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My Second Grade Teacher

My Second Grade Teacher

By Good Gossip | Chaviva Weinfeld No Comments
  • 0
  • January 3, 2018

Second grade. I sat in the second seat, first row against the wall.
I wasn’t the smartest or the most talented child in the class, not the sweetest or the best behaved or from an important family. I was just an ordinary child. But certainly nobody would have predicted then that I would evolve into an angry, defiant, oppositional kid whose name every teacher would dread finding on her class roster.
Nobody could have known then that in the third grade, with a new baby in the house, a mother who went to work long hours leaving me in the care of babysitters, and a move to an unfamiliar school, these changes would create a monster of a child who bullied others, wreaked havoc in the classroom, and was insolent to teachers and principals.
That was a magical year of learning. Mrs. Oppenheim stretched our minds to grow past our classroom into other worlds, past, present, and even future, with stories that filled the shelves and our minds.
But even more important, Mrs. Oppenheim was the quintessential teacher. She loved her job; she loved her students; she loved me.
I left second grade, but second grade never left me.
Somehow, Mrs. Oppenheim had conveyed her love for me in ways that made me assume that she wanted to read the sporadic letters I sent her the summer second grade ended, and even years later. And when I was old enough to cross streets by myself, I checked the return address on the letters she wrote to me, and one fine day I rang her doorbell.
She was glad to see me; her smile reached her eyes, encompassed her whole face.
I don’t think Mrs. Oppenheim ever knew that in my new school I became a behavioral issue. I don’t think she knew that my mother cried because of me, that she dreaded PTA. I don’t think she knew the school worked every year not to expel me, and was beyond relieved when I left to high school. She couldn’t know that in twelfth grade, when I was rejected by a seminary, in the teacher’s room one teacher said out loud, “She deserves that rejection letter.”
Mrs. Oppenheim knew only the second-grade child she once taught and loved.
For the problem child I became, the greatest gift she gave along with her love was the belief that knowledge was the key to success. If I would always seek to learn, to know, I would find my way.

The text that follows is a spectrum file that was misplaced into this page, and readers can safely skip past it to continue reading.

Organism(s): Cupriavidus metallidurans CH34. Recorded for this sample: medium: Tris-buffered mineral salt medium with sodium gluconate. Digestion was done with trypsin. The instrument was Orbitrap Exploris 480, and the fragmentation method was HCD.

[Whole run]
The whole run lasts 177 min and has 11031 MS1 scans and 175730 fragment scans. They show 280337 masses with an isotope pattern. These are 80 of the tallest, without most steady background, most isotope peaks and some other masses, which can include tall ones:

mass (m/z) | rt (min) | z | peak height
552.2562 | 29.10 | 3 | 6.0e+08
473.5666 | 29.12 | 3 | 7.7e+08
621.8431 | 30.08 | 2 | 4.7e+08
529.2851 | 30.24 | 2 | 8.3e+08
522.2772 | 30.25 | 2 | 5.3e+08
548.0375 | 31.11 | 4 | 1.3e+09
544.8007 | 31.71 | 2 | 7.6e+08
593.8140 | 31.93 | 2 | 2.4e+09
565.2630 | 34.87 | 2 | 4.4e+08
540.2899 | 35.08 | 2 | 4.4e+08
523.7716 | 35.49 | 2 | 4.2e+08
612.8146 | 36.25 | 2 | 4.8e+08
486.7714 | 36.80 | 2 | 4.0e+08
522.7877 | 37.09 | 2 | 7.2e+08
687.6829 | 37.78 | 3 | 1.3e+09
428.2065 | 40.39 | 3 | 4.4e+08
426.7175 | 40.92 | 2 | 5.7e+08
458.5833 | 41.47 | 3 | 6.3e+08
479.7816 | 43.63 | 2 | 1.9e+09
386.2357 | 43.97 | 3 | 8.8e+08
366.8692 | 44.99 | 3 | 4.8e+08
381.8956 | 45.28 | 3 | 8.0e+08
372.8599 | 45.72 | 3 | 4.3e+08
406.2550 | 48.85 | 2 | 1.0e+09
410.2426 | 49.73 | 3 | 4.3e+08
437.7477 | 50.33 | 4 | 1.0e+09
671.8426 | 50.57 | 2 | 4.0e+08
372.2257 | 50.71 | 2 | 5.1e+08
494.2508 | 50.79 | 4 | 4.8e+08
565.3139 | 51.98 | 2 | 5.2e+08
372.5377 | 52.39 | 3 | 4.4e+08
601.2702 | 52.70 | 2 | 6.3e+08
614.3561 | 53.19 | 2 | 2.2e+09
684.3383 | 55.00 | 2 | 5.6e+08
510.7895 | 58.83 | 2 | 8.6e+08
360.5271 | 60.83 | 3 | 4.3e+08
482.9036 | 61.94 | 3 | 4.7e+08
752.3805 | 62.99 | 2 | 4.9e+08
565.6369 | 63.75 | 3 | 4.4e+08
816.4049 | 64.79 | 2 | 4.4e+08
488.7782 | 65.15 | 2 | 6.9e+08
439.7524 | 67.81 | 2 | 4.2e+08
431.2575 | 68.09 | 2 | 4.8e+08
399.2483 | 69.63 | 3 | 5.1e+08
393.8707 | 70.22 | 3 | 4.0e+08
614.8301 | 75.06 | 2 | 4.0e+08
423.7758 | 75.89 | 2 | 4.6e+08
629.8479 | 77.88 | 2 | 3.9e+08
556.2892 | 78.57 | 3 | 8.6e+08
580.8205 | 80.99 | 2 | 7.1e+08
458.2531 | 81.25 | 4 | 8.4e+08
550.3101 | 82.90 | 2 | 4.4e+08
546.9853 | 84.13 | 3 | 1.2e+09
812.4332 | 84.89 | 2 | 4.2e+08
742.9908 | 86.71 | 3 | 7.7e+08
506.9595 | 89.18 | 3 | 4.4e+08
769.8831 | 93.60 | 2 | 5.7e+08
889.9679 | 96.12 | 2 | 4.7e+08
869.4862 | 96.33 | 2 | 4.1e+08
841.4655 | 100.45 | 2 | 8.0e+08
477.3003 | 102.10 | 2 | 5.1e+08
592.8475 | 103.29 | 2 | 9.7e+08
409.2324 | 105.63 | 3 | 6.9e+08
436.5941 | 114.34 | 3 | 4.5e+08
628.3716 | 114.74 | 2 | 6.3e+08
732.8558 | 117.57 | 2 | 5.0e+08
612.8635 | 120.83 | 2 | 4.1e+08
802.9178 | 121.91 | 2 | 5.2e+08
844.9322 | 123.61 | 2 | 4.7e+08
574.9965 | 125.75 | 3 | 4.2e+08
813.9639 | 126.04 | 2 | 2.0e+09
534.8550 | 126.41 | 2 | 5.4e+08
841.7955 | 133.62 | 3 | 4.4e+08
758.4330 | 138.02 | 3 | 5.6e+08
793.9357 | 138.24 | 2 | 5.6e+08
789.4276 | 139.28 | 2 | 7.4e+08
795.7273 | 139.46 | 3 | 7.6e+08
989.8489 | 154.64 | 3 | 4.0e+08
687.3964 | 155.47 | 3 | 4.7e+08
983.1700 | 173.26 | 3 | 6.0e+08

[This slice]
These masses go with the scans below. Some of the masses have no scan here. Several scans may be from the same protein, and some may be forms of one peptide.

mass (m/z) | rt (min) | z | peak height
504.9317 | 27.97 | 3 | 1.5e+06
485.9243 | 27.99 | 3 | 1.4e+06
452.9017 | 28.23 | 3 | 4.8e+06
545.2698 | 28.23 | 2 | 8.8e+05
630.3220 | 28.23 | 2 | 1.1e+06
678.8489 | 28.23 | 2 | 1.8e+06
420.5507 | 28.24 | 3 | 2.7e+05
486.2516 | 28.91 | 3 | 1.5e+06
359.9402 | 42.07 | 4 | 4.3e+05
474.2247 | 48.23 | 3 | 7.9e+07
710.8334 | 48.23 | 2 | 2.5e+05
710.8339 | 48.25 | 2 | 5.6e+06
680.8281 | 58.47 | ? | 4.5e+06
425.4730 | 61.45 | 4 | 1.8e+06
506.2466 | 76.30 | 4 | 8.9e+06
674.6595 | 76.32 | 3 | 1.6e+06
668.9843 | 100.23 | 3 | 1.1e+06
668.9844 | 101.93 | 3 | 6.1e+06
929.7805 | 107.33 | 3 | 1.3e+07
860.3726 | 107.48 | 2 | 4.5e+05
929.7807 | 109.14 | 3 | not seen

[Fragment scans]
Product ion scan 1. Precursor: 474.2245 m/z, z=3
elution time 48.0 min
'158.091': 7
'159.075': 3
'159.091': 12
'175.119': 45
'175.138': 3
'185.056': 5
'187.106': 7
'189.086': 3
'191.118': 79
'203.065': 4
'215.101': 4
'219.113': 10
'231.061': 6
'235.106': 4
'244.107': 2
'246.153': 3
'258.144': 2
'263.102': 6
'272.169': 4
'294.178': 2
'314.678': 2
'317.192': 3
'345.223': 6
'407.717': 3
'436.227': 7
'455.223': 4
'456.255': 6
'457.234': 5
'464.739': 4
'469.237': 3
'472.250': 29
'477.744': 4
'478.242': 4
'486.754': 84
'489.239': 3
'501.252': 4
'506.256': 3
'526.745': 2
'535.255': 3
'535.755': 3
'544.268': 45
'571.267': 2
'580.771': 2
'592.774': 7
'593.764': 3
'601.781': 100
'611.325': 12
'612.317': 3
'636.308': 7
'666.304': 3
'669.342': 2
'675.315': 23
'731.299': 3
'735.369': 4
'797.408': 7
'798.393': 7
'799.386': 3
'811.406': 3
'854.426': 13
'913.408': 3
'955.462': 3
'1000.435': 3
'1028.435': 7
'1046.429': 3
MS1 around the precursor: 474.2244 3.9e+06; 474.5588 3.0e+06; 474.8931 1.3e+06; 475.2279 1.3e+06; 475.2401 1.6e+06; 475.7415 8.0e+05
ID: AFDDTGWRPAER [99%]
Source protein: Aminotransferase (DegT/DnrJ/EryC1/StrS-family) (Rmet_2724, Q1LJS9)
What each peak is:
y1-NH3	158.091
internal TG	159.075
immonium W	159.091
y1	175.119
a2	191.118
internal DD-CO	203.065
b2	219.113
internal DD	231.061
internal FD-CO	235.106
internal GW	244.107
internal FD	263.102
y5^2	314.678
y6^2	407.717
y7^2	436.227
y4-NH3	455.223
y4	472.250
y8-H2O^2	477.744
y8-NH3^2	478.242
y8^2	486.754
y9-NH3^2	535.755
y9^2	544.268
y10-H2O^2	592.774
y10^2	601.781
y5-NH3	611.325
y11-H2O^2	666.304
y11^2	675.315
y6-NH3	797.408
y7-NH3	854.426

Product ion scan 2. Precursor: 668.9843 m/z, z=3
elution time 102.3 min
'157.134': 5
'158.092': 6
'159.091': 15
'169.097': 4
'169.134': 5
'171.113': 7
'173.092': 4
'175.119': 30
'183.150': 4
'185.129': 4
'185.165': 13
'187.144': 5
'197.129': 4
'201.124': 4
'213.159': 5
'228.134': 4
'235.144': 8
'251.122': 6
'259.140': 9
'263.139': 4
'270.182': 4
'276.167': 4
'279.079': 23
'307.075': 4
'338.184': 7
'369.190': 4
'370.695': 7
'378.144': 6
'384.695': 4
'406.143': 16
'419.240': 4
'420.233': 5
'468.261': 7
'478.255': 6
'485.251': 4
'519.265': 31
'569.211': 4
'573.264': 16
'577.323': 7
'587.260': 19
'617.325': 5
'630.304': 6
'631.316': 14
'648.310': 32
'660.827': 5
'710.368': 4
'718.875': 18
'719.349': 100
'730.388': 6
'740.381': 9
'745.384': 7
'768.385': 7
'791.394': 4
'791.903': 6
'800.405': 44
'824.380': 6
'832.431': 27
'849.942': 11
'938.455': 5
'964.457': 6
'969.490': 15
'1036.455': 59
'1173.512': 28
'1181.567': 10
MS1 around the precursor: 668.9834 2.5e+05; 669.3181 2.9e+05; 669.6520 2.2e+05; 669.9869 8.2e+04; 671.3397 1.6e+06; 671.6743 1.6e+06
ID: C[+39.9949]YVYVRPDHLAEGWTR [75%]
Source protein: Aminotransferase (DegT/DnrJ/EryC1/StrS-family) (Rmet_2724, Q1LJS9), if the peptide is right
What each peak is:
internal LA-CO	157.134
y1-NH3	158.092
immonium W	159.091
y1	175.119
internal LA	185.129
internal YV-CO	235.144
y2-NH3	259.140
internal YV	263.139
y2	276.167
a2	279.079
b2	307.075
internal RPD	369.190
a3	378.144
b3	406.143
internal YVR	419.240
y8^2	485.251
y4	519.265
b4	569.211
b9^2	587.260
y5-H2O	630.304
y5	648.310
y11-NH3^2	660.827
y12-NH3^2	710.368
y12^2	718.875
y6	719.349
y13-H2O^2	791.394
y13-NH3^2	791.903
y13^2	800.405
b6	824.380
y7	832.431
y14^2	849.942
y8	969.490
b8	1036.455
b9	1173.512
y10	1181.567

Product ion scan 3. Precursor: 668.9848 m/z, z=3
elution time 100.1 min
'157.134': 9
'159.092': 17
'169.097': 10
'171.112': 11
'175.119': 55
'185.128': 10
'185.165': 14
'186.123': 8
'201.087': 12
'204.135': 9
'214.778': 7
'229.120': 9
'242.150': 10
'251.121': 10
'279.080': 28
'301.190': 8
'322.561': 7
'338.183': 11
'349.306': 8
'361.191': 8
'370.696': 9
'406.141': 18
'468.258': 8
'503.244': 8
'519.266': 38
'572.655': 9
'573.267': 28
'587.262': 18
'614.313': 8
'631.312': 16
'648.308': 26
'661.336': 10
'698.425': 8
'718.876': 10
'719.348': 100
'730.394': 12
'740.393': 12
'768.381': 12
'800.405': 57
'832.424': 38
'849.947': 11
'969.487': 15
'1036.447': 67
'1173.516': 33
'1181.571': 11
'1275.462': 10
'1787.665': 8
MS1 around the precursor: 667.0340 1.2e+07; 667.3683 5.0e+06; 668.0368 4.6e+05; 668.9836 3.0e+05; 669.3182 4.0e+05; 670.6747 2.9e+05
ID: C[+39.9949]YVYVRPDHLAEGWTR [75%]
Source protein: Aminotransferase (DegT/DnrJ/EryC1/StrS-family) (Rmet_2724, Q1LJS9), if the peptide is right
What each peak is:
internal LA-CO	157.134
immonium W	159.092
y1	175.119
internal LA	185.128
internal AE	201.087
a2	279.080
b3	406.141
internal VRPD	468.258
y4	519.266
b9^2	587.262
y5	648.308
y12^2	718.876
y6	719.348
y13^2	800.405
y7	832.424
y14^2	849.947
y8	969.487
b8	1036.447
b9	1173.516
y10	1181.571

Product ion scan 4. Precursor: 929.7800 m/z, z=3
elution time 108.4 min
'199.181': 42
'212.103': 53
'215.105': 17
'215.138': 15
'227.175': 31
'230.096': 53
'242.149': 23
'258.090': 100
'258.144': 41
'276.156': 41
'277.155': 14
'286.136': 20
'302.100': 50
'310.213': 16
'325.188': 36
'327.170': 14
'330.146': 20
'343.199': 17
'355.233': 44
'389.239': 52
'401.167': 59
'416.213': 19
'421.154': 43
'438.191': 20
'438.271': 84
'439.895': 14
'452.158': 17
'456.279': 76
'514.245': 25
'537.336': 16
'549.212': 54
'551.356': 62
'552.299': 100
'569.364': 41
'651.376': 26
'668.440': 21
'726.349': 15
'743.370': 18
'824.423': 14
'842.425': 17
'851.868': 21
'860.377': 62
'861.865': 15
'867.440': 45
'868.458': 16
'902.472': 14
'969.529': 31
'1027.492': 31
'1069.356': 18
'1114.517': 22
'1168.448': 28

So in the coming years I made it my business to learn. Chumash and Rashi, Navi and Parshah; history and literature, writing and reading; even as I caused trouble I took notes, did my homework, and studied for tests.
I was kicked out of class regularly, sent to the principal almost weekly. I was reprimanded and punished. But I made up all the notes I missed while being scolded in the principal’s office or punished with detentions and suspensions.
My academic achievements didn’t go unnoticed by teachers and principals, and some valiantly tried to channel my energies positively; but at that time they didn’t have a message I could listen to, and I was unready to find meaning in messages that seemed unclear.
Along with my academic smarts, I was good at sports and a dancer which helped assure that I had friends despite my behavior issues. And I finally did make it to a seminary, accepted by the skin of my teeth at the last minute, and went on from there to the rest of my life.
In my wish to give to others what Mrs. Oppenheim had given me, I became a teacher. I loved my students; in addition, I tried to convey to them that if they learn they will be able to achieve what they want.
No child wants to be a troublemaker. There isn’t a child who’s happy with his status of bully, of class clown, of problem. There isn’t a child who enjoys walking into school not knowing if this will be the day he finally destroys himself.
And there isn’t a child who can’t benefit from a teacher saying, “You are special. You can do it. I know you can.”
In second grade, that was Mrs. Oppenheim’s message to me. It was the message I passed on when teaching elementary school and high school, through the years of raising my own children, through the years of mentoring at-risk children, and then through the years as a school psychologist.
The funny thing?
When I meet former classmates and we reminisce about Mrs. Oppenheim, I realize that she gave each and every member of our second-grade class the exact same message.